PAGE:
Georgia has been accused of voter suppression for years, particularly in minority areas. "Black voters bring survival kits to the polls — snacks, water, extra cell phone batteries," because they expect to brave excessively long lines, journalist Errin Haines wrote.

Voting problems in Fulton County in 2018 drew allegations of Republican voter suppression from Democrats. Then-Secretary of State Brian Kemp, a Republican, narrowly won the gubernatorial election that year against Democrat Stacey Abrams in a race she decried as "rigged."

Abrams on Tuesday said that Raffensperger "owns this disaster."

"From Jasper to Fulton to Coffee & Chatham, long lines, inoperable machines & under-resourced communities are being hurt," she tweeted. "He must stop finger-pointing and fix it."

"It's a disaster that was imminently preventable," she added. "We found ourselves in the mix of both incompetence and malfeasance."

DeKalb County CEO Michael Thurmond also blamed Tuesday's problems on Raffensperger.

"It is the secretary of state's responsibility to train, prepare and equip election staff throughout the state to ensure fair and equal access to the ballot box," he told NBC News. "Those Georgians who have been disenfranchised by the statewide chaos that has affected the voting system today in numerous DeKalb precincts and throughout the state of Georgia deserve answers."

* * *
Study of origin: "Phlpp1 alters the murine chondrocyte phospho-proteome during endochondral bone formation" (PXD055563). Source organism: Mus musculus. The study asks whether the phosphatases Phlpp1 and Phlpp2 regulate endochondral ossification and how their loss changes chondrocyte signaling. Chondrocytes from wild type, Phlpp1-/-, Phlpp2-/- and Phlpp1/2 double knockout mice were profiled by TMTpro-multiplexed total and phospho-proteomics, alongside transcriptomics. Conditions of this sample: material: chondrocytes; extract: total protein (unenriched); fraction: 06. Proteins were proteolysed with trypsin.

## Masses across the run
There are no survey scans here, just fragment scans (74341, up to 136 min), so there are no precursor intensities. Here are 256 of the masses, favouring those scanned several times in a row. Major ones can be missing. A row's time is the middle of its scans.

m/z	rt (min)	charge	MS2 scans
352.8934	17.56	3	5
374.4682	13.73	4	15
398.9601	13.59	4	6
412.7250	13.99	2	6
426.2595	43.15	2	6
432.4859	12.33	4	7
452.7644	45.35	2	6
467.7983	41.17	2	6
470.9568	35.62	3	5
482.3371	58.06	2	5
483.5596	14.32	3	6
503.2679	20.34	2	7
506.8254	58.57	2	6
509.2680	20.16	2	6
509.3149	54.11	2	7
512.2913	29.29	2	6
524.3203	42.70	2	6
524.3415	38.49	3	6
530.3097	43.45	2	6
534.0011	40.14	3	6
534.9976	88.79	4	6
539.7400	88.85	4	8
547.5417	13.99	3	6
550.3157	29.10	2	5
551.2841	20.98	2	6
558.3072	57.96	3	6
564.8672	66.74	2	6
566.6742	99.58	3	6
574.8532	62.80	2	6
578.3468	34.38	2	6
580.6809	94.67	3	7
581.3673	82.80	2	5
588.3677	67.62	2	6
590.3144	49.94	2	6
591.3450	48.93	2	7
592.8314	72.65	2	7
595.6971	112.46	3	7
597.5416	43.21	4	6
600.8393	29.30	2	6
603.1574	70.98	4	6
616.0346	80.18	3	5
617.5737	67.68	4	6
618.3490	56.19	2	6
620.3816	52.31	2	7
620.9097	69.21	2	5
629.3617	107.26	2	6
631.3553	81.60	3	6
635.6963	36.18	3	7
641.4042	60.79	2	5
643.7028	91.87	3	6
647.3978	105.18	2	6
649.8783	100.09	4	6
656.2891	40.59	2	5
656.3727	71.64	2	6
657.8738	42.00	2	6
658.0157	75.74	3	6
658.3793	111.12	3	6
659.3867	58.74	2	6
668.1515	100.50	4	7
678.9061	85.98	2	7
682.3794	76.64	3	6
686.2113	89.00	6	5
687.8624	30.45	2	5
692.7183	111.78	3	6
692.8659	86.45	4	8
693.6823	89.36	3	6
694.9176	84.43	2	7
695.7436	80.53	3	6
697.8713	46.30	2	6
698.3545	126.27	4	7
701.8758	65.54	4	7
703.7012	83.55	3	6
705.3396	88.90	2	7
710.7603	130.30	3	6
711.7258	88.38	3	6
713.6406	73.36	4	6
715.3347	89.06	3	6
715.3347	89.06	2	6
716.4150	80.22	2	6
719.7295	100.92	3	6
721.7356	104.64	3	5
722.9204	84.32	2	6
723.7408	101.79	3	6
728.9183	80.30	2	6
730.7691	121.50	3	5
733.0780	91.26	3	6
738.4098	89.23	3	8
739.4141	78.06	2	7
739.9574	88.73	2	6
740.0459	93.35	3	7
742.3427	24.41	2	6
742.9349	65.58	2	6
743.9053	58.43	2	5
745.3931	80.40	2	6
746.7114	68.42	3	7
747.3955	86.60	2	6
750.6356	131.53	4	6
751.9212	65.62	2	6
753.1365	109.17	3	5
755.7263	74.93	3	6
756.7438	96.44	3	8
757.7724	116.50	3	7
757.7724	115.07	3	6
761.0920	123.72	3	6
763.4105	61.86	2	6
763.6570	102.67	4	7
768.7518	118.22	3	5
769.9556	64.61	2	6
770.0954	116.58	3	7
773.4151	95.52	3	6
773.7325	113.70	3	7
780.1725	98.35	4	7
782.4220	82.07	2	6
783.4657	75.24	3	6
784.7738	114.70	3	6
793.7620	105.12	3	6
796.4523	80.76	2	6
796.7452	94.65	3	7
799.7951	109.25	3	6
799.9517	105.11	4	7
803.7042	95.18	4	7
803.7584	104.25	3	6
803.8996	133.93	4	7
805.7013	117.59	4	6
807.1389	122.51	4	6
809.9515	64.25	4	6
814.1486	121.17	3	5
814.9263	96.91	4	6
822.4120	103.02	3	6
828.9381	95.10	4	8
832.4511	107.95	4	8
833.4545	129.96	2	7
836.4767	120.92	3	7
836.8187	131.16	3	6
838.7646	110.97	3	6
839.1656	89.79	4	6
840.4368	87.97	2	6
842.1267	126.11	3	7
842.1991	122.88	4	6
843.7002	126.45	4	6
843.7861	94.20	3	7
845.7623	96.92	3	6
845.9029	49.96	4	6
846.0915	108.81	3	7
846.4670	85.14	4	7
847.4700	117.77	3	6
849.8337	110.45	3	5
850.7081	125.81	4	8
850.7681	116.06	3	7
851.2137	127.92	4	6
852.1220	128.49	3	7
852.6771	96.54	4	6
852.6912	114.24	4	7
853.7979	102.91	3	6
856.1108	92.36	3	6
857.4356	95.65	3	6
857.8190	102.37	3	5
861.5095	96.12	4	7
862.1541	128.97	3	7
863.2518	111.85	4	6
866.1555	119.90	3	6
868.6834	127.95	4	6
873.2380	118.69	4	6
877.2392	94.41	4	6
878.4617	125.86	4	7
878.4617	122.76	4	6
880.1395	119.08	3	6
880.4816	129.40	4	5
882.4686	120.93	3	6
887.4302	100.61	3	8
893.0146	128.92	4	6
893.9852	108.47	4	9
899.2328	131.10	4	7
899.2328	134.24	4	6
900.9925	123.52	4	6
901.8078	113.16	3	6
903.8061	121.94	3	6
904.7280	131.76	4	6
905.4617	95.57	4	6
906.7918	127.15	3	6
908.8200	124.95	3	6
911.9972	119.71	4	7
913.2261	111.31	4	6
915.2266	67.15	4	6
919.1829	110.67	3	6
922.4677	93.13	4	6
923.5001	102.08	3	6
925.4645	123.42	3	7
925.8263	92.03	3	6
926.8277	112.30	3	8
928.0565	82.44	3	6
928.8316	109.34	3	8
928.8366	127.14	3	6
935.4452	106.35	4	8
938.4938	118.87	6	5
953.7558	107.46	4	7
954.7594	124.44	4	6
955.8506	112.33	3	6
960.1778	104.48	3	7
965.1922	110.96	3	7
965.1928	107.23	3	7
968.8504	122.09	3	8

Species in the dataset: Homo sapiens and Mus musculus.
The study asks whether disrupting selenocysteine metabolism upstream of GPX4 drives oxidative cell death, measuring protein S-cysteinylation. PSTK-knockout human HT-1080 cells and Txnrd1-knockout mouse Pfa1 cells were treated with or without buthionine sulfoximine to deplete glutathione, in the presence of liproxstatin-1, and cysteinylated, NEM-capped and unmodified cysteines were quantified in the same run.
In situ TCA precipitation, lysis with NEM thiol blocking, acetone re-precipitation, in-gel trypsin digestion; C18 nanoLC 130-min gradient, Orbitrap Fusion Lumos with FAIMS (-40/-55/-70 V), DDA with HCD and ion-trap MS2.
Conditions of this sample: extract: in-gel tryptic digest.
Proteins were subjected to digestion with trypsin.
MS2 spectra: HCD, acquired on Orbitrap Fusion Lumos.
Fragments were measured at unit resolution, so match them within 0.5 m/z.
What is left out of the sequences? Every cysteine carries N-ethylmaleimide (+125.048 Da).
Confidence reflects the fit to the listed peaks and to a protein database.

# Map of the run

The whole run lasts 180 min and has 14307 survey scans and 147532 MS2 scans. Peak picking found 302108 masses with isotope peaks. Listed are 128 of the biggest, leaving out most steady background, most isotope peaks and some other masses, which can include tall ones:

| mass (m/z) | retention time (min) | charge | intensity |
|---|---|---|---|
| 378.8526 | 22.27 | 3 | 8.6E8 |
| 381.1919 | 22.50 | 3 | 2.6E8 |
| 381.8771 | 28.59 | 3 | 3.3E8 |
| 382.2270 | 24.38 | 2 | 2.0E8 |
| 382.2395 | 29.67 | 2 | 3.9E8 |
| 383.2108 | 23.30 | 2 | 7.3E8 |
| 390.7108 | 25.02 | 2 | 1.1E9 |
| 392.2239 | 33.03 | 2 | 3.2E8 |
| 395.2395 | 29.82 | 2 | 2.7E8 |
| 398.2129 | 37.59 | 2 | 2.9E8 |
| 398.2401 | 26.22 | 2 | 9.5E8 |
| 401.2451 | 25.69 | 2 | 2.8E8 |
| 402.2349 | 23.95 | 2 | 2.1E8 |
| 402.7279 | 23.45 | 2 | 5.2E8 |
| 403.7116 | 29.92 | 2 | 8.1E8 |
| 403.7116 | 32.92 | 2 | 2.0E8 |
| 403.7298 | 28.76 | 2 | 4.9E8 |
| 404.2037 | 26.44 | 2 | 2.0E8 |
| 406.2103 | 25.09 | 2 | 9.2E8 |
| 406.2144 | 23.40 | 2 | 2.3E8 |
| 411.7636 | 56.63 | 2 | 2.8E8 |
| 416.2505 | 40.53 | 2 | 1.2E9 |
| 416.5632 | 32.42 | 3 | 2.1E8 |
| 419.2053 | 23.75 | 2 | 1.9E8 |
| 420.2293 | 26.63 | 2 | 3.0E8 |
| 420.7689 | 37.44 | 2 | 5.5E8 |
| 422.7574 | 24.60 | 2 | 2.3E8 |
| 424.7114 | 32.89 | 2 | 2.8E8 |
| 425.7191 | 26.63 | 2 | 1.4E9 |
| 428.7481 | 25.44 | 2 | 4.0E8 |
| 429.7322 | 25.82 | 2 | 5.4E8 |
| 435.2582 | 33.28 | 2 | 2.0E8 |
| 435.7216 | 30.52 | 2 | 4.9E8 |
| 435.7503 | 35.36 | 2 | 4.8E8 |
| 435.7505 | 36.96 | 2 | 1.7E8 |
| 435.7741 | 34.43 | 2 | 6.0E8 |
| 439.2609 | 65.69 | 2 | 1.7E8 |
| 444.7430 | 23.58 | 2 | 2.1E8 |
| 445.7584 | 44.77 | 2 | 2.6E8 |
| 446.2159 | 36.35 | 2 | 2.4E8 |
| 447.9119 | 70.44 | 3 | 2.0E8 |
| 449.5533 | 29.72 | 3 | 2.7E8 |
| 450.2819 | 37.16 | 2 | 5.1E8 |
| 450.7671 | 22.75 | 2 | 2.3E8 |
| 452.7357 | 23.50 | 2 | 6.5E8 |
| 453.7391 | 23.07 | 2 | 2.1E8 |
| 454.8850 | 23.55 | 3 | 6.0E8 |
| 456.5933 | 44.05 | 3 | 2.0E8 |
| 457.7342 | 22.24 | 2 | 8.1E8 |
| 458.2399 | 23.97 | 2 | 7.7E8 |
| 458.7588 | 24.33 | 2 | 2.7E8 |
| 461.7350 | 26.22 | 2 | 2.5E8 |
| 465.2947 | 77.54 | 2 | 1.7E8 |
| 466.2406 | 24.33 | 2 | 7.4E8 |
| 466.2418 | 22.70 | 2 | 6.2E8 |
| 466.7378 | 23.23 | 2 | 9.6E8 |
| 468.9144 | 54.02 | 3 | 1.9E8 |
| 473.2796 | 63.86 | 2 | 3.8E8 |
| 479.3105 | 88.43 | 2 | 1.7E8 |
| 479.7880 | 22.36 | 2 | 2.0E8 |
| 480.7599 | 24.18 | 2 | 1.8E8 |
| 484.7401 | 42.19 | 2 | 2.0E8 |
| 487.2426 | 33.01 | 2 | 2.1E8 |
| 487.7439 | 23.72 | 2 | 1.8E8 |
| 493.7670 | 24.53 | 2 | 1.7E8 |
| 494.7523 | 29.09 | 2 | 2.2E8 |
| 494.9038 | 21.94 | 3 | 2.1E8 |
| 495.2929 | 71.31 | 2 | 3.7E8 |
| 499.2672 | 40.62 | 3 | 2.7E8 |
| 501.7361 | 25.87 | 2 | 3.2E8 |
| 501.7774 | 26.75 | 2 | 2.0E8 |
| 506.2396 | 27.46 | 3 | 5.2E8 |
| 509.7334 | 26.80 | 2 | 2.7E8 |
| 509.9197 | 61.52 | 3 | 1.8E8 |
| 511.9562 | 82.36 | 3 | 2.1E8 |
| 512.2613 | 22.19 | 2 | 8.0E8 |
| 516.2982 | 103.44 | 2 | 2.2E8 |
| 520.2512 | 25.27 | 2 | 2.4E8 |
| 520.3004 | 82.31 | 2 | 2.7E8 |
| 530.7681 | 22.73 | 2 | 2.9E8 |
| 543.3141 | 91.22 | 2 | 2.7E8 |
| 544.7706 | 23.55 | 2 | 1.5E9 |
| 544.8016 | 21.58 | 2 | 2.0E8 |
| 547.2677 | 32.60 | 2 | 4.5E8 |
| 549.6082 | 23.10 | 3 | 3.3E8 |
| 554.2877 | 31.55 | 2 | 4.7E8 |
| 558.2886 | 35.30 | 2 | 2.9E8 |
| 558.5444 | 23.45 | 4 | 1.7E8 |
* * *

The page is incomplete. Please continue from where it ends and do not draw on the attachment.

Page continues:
Robb Pitts, the chairman of the Fulton County Board of Commissioners, told The Atlanta Journal-Constitution that "everything that could happen or go wrong has gone wrong."

Many of the problems stemmed from new voting machines the state purchased earlier this year over concerns that the existing system was not secure. Richard DeMillo, a cybersecurity professor at Georgia Tech, told NBC News that the new machines resulted in a "chaotic" bottlenecks and delays.

"Not a lot of guidance is being given to a lot of people," he said.

Eddie Perez, an election technology expert at the voting nonprofit OSET Institute, added that the new machines, a reduced number of polling places and shortages of paper ballots had created a "chain reaction," which resulted in hourslong waits.

The American Civil Liberties Union said it had warned about all of these issues ahead of the election but was ignored.

"The ACLU warned that insufficient resources were allocated for polling places, machines, in-person election staff and staff to process absentee ballots and that this would result in the disenfranchisement of voters in 2020," Andrea Young, the head of the ACLU of Georgia, said. "It gives us no pleasure to be proven right. Whether it is incompetence or intentional voter suppression, the result is the same — Georgians denied their rights as citizens in this democracy."

The state's Democratic Party said Raffensperger's office had failed to provide "adequate support and training" for the new system.

"We demand statewide action by the Secretary of State — the chief elections official in Georgia — to fix this problem immediately," the party said in a statement.

Some Democrats went further, calling on Raffensperger to resign.

"Mr. Raffensperger has failed at his most important responsibility," state Rep. Carolyn Bourdeaux said, "administering safe, fair, and efficient elections."

By Igor Derysh

Igor Derysh is Salon's managing editor. His work has also appeared in the Los Angeles Times, Chicago Tribune, Boston Herald and Baltimore Sun.

MORE FROM Igor Derysh